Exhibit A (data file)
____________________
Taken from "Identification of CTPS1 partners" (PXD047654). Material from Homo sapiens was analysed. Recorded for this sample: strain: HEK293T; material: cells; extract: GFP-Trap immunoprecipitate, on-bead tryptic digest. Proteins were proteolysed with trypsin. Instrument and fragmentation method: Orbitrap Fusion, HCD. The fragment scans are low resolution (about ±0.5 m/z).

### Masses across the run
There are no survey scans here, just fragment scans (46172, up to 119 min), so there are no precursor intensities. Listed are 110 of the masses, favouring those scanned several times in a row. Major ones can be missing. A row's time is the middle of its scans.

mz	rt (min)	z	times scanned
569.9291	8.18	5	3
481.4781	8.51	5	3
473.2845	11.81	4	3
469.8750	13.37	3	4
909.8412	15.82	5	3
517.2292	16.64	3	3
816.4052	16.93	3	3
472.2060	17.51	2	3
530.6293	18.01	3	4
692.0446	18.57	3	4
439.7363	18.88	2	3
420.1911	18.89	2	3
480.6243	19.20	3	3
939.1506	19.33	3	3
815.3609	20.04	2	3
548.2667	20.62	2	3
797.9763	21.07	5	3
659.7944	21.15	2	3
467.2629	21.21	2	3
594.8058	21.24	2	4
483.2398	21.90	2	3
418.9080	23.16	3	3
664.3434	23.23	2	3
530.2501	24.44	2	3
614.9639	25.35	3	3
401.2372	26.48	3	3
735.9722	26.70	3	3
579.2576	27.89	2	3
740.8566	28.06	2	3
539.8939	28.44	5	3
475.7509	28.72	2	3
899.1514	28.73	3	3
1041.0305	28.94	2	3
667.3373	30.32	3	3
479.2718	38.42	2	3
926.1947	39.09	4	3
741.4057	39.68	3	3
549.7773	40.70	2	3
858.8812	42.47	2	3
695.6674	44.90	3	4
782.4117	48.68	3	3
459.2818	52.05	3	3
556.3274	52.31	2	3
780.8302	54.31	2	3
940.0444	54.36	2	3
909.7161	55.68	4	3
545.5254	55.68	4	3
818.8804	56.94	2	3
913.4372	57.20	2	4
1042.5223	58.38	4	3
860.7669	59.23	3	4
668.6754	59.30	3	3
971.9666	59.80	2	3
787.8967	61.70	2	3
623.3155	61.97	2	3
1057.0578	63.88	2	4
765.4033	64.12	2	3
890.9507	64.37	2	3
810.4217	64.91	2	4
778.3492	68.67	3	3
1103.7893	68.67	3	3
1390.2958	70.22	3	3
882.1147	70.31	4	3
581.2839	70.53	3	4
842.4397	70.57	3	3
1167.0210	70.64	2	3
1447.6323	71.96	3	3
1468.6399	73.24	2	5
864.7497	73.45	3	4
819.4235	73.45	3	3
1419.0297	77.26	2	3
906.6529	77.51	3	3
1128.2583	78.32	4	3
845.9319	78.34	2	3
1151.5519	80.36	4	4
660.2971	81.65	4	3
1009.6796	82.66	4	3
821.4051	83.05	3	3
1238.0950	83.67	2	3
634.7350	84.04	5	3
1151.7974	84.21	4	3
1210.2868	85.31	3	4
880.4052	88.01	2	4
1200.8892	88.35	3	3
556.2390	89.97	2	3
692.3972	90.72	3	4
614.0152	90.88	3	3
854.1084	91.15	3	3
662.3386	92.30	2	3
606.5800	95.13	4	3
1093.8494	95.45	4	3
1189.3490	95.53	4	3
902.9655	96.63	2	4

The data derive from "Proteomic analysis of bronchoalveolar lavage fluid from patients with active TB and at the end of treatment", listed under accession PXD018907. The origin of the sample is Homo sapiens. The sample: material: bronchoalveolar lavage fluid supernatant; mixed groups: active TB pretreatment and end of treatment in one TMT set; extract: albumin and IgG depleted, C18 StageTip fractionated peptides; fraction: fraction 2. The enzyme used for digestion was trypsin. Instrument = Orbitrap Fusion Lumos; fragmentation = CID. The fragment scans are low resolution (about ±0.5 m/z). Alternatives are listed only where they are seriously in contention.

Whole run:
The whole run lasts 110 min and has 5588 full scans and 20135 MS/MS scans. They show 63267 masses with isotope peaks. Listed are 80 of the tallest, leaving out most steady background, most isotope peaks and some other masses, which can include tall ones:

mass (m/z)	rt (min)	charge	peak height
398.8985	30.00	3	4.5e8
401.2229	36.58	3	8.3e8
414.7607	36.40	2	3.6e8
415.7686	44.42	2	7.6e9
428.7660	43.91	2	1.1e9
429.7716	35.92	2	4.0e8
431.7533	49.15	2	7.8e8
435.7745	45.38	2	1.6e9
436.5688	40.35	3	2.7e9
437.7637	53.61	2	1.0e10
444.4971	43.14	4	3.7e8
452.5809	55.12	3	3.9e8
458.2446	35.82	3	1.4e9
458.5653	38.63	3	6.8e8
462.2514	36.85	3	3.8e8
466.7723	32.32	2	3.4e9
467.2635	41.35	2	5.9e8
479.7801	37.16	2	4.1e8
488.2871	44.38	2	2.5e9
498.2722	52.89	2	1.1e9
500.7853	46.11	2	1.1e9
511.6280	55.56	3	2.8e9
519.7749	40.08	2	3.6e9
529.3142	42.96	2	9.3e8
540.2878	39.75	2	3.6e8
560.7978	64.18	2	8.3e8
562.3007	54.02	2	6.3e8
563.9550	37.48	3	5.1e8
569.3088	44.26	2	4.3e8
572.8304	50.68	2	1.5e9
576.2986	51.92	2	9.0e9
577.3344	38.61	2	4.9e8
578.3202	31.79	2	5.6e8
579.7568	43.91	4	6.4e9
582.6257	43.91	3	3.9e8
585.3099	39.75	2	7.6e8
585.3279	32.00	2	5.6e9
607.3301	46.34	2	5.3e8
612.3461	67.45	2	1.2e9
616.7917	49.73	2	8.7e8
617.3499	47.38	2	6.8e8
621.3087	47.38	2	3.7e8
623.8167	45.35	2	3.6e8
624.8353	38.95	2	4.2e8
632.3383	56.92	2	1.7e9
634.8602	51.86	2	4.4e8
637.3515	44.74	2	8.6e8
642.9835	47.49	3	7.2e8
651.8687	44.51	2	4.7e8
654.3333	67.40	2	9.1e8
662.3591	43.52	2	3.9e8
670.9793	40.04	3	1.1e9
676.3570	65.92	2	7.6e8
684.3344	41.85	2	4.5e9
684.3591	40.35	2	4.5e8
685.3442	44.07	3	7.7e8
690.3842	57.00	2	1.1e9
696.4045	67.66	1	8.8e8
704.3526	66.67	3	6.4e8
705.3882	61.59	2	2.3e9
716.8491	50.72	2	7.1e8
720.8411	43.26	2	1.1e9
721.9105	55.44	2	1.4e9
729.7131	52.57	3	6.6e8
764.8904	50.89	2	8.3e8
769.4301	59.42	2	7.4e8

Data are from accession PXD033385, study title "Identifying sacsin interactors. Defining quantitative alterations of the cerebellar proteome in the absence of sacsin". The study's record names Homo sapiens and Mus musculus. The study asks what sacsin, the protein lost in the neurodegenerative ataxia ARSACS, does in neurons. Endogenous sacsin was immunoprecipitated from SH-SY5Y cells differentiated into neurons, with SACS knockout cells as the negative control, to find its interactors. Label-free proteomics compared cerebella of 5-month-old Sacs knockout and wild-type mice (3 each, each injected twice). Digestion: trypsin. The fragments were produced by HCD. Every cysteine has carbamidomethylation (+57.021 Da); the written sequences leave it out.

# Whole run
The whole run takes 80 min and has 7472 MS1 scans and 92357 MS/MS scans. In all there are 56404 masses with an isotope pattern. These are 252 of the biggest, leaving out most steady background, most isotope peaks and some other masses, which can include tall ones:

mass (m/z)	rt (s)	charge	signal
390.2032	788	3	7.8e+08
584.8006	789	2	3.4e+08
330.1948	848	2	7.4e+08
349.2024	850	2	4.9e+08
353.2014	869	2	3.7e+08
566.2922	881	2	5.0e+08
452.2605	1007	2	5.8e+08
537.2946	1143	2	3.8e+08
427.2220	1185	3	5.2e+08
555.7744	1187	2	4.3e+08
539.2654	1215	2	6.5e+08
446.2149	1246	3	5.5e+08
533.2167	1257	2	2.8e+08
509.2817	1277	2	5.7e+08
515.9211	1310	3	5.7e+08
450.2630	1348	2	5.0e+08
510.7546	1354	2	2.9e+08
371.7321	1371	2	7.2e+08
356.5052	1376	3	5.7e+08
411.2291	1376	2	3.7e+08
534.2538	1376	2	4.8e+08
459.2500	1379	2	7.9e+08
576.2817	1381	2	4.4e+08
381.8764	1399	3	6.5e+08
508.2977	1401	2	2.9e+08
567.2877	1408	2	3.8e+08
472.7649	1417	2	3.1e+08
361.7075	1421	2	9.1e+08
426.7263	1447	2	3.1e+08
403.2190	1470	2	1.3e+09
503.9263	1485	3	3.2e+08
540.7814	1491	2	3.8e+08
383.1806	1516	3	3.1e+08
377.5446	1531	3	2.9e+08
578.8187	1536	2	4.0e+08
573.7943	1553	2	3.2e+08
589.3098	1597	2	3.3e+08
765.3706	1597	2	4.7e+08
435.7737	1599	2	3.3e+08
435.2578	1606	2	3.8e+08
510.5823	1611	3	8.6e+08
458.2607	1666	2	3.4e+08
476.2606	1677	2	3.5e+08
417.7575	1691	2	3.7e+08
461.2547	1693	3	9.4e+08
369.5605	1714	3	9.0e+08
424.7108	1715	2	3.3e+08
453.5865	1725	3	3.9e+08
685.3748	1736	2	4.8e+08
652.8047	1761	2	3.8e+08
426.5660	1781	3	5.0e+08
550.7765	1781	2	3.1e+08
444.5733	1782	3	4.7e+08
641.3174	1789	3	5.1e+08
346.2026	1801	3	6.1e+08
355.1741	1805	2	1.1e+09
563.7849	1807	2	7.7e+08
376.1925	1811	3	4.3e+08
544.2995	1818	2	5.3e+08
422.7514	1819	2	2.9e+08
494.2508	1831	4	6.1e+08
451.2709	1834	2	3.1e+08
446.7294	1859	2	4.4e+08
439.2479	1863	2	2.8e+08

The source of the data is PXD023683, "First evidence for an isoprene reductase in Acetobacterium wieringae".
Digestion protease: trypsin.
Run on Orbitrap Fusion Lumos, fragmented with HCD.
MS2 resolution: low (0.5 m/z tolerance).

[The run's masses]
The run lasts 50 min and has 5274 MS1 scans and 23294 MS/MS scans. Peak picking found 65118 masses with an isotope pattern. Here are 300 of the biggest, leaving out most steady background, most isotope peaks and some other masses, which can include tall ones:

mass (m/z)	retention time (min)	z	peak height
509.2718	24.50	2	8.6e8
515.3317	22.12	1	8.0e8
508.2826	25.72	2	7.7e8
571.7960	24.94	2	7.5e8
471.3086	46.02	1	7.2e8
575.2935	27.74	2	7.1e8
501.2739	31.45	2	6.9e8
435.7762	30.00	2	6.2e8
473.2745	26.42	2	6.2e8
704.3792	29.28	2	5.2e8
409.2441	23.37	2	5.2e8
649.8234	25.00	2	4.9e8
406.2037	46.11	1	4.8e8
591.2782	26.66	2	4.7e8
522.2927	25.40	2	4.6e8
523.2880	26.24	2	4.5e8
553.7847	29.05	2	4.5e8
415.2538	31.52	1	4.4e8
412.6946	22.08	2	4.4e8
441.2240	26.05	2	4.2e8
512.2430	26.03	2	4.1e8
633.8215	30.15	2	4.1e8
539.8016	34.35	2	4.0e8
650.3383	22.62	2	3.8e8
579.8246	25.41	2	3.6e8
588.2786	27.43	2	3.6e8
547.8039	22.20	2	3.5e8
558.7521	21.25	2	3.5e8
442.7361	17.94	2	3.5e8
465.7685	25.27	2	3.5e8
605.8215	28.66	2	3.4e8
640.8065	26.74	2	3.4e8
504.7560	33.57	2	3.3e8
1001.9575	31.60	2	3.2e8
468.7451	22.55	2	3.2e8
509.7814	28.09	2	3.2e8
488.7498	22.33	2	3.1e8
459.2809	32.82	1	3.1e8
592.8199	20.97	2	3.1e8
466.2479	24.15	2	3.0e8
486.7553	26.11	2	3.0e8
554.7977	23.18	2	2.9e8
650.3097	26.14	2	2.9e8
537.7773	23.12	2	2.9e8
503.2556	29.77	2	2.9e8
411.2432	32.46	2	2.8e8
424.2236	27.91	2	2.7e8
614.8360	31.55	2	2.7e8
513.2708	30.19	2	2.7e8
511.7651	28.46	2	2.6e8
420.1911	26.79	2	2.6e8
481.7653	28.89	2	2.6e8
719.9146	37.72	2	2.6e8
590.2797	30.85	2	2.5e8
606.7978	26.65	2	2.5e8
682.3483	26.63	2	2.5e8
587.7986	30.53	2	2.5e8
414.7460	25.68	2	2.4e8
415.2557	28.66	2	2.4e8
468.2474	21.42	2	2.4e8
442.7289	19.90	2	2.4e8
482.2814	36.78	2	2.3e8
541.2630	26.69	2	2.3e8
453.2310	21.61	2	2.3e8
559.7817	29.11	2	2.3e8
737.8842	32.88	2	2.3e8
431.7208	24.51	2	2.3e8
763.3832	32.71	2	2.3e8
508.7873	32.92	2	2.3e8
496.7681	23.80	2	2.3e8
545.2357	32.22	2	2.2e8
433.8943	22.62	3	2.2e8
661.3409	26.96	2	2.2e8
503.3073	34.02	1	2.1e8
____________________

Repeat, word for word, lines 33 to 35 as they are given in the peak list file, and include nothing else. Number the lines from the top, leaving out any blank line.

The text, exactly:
740.8566	28.06	2	3
539.8939	28.44	5	3
475.7509	28.72	2	3